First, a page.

The art of deception, by Josh BeckettBy
Since there was no Yankees game yesterday — much to my rain-soaked chagrin — it seems appropriate to rag on the Red Sox, and Josh Beckett specifically.
I had planned to watch the Sox/Royals game last night, but a few tasks kept me from tuning in until the second inning, when it was already 3-0 Sox. Great. But, since Josh Beckett was on the mound, I figured it was still worth a watch. I flipped it off after the third, when Mark Teahen and Mike Sweeney blew a first and second, one out situation. I was disheartened once again in the fourth, after watching the Royals score a run, followed by Beckett finishing off the side.
The Red Sox increasing their lead kept me from flipping back to the game. So, in my ignorance, I believed that Josh Beckett pitched a good game. Boy, was I wrong.
First, he only ended up pitching five innings, leaving things to the bullpen for four. They ended up pitching well, but if they end up pitching four innings a game a couple times a week (and they’ve pitched nine so far in two games), they’re screwed. That’s a lot of strain on a bunch of mediocre or sub-mediocre arms.
The next stat that stands out is his strike total. 94 pitches, 46 strikes. Yes, folks, Josh Beckett threw more balls than strikes last night. That was reflected in his four walks, though he did strike out five and only surrender two hits.
It’s that kind of wildness that has many believing that Beckett is not one of the “aces” that were heralded on ESPN in February and March. He may have walked away looking decent last night, but if you’re walking four in five innings, you’re going to give up a few more runs on most nights.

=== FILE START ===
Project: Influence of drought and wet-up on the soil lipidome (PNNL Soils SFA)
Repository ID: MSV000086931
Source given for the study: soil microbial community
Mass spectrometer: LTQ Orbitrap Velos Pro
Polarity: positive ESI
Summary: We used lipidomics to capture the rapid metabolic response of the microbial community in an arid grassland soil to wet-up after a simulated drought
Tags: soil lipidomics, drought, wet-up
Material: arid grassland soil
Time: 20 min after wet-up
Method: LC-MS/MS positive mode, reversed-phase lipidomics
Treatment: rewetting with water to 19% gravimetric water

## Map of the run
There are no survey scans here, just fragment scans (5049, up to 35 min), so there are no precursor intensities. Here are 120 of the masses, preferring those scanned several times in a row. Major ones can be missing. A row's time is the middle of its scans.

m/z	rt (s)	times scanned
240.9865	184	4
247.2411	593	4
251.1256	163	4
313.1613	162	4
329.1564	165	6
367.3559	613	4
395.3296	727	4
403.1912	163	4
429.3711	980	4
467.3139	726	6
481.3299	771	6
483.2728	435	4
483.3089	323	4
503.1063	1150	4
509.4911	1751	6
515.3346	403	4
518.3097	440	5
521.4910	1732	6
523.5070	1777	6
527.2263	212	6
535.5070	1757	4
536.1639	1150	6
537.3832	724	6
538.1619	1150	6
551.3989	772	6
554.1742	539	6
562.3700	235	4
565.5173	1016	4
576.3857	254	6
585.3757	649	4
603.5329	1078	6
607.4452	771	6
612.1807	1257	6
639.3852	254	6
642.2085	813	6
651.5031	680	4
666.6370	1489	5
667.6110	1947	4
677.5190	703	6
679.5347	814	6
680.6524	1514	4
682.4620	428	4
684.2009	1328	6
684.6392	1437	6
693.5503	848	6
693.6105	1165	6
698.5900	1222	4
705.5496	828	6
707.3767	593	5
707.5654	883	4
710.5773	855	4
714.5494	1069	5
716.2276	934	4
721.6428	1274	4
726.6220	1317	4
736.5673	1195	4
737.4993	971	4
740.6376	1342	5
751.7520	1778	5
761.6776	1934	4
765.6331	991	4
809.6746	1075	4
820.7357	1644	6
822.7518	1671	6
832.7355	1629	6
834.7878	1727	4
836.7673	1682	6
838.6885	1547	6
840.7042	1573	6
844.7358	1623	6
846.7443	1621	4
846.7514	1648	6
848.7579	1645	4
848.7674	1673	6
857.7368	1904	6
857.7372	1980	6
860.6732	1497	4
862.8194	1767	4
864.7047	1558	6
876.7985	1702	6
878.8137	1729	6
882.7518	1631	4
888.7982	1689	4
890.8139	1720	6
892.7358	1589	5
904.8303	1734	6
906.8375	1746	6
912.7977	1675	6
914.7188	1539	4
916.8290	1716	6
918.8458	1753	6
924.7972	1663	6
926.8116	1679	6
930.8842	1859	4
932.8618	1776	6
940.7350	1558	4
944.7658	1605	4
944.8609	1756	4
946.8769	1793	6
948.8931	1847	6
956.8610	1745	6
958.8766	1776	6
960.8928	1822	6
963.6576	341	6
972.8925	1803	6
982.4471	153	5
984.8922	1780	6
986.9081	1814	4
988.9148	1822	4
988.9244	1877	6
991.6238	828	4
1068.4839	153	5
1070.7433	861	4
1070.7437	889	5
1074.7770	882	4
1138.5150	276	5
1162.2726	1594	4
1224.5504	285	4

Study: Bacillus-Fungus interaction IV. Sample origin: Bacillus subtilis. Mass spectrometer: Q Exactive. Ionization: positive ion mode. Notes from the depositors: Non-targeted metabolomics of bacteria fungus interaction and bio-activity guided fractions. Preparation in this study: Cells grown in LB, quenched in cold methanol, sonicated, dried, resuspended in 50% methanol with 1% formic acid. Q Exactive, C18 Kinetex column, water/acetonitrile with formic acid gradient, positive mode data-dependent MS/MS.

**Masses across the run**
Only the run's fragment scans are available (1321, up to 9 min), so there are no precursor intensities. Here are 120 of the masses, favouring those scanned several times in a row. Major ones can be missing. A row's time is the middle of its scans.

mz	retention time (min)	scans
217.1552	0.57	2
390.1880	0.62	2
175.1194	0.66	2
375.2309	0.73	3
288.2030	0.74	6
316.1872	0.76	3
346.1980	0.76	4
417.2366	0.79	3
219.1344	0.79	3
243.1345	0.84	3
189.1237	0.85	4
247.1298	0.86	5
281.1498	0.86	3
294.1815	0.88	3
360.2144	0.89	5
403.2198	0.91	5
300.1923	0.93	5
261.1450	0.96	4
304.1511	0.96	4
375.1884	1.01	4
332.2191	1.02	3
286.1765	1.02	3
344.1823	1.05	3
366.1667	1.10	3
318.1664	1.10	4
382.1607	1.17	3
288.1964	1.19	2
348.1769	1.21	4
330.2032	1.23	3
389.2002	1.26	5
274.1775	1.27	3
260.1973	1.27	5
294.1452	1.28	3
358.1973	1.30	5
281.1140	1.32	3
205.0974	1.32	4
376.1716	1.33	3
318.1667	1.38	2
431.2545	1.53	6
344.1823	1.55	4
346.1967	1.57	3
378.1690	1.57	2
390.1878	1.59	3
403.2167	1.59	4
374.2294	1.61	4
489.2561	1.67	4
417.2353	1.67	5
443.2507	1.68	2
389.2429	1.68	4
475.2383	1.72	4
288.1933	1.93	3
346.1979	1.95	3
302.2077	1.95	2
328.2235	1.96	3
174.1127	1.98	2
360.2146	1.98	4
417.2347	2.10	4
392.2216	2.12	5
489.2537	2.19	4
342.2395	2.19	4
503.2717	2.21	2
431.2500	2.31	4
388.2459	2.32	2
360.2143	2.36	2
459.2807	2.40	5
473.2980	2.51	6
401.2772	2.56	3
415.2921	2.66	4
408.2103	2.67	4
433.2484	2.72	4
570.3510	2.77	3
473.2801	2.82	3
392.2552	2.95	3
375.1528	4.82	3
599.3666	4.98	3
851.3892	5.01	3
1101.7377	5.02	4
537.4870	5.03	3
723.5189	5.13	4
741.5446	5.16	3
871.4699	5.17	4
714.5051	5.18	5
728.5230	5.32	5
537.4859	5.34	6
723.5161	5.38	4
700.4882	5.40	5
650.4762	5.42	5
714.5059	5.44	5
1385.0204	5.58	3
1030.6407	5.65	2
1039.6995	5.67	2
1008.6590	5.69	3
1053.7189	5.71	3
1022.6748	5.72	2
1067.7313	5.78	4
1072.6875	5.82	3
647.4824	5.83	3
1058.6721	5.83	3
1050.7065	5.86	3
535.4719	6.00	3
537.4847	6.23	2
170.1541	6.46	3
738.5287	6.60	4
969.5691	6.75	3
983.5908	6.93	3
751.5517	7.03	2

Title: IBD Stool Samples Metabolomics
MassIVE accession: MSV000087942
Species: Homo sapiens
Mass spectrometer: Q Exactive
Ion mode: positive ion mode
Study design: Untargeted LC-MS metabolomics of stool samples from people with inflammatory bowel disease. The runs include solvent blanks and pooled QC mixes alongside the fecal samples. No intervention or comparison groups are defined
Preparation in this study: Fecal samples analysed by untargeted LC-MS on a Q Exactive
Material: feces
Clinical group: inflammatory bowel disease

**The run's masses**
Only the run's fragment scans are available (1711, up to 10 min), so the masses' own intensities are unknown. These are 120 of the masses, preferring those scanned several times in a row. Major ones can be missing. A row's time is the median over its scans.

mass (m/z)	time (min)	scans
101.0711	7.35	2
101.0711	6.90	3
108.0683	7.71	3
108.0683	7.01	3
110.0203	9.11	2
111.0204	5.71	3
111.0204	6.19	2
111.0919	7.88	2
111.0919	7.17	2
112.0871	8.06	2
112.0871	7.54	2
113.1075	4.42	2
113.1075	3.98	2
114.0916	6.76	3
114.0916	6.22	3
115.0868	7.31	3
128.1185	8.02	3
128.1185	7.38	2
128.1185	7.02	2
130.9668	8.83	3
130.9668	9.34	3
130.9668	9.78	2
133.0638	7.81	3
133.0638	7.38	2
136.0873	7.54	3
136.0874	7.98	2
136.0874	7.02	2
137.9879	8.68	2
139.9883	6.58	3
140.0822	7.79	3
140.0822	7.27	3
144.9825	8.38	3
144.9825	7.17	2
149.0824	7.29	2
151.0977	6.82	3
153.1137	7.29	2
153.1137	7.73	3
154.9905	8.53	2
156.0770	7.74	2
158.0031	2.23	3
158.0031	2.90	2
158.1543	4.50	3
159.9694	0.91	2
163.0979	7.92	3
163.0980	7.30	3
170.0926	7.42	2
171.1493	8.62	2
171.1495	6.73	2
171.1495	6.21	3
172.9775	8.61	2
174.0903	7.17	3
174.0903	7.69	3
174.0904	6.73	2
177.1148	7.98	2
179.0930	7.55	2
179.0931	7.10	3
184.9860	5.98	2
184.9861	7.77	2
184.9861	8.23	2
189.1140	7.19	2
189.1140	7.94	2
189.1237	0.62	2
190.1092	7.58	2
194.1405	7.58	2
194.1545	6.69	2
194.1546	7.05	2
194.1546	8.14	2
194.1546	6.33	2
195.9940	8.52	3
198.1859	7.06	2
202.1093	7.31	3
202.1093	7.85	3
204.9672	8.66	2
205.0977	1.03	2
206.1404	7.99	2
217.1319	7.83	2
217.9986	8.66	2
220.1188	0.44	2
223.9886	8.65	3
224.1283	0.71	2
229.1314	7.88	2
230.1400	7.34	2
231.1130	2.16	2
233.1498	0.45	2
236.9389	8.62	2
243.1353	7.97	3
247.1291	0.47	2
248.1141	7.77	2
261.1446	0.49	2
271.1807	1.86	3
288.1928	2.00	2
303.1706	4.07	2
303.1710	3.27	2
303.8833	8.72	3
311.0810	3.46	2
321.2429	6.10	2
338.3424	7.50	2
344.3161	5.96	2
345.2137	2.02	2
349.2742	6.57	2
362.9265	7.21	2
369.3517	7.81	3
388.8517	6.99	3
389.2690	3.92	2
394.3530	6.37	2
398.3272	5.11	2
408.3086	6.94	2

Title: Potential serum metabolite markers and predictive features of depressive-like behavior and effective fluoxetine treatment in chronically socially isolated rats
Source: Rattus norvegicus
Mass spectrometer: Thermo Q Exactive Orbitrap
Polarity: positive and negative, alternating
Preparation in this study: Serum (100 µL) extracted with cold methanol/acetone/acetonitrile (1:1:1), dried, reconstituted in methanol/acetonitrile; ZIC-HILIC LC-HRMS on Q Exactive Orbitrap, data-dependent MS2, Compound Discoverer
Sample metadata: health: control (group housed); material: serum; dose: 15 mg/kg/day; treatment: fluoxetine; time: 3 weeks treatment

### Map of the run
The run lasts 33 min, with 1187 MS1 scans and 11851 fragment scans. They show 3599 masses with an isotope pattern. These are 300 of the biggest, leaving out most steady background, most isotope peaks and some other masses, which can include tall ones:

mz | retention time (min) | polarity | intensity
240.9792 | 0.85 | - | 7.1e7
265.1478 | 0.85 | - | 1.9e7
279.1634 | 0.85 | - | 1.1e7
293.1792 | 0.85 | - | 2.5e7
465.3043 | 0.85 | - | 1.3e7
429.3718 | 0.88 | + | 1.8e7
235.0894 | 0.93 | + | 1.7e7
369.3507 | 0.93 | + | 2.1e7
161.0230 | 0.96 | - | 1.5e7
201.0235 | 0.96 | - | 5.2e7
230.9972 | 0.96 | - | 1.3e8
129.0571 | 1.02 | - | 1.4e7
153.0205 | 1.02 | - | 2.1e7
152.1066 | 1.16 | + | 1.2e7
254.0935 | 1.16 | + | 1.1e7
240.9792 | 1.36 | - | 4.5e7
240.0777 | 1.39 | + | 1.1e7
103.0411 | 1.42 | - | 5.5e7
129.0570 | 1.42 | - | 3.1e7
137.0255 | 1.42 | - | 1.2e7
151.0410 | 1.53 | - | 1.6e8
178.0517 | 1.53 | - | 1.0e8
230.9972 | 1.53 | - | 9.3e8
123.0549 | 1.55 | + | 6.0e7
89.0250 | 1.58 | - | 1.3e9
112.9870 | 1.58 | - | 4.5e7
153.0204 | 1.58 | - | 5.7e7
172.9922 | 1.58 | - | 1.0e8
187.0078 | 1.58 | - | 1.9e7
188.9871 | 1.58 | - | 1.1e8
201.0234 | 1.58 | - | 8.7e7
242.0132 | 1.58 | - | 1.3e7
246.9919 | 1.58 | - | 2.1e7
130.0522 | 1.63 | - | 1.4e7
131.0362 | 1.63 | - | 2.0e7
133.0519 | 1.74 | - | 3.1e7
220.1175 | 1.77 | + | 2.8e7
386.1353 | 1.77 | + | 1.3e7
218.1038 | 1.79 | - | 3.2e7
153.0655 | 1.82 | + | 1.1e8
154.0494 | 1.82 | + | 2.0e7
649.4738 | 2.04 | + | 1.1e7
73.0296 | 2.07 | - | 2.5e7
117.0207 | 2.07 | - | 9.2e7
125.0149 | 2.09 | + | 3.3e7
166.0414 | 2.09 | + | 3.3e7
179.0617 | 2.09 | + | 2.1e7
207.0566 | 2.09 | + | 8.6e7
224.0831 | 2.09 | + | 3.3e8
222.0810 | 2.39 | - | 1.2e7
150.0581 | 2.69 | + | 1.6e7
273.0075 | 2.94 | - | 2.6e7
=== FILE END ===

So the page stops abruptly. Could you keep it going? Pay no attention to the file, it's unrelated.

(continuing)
If Beckett doesn’t improve significantly on this wildness (he surely won’t throw 51 percent of his pitches for balls every night), he’s going to run into a familiar problem: taters. Wildness can mean leaving pitches out of the zone and issuing a lot of walks, but it can also mean missing in the zone. And when you miss out over the plate, guys are going to take you deep, especially hitters in the AL East.
Of course, it is the first start of the season, and I may be jumping the gun a bit. However, it’s not like he pitched lights out last year and had an off game yesterday. In fact, yesterday seemed like a mere extension of last season. Here’s to hoping it’s another long one for Beckett and the Sox.
Photo: Jim McIsaac/Getty Images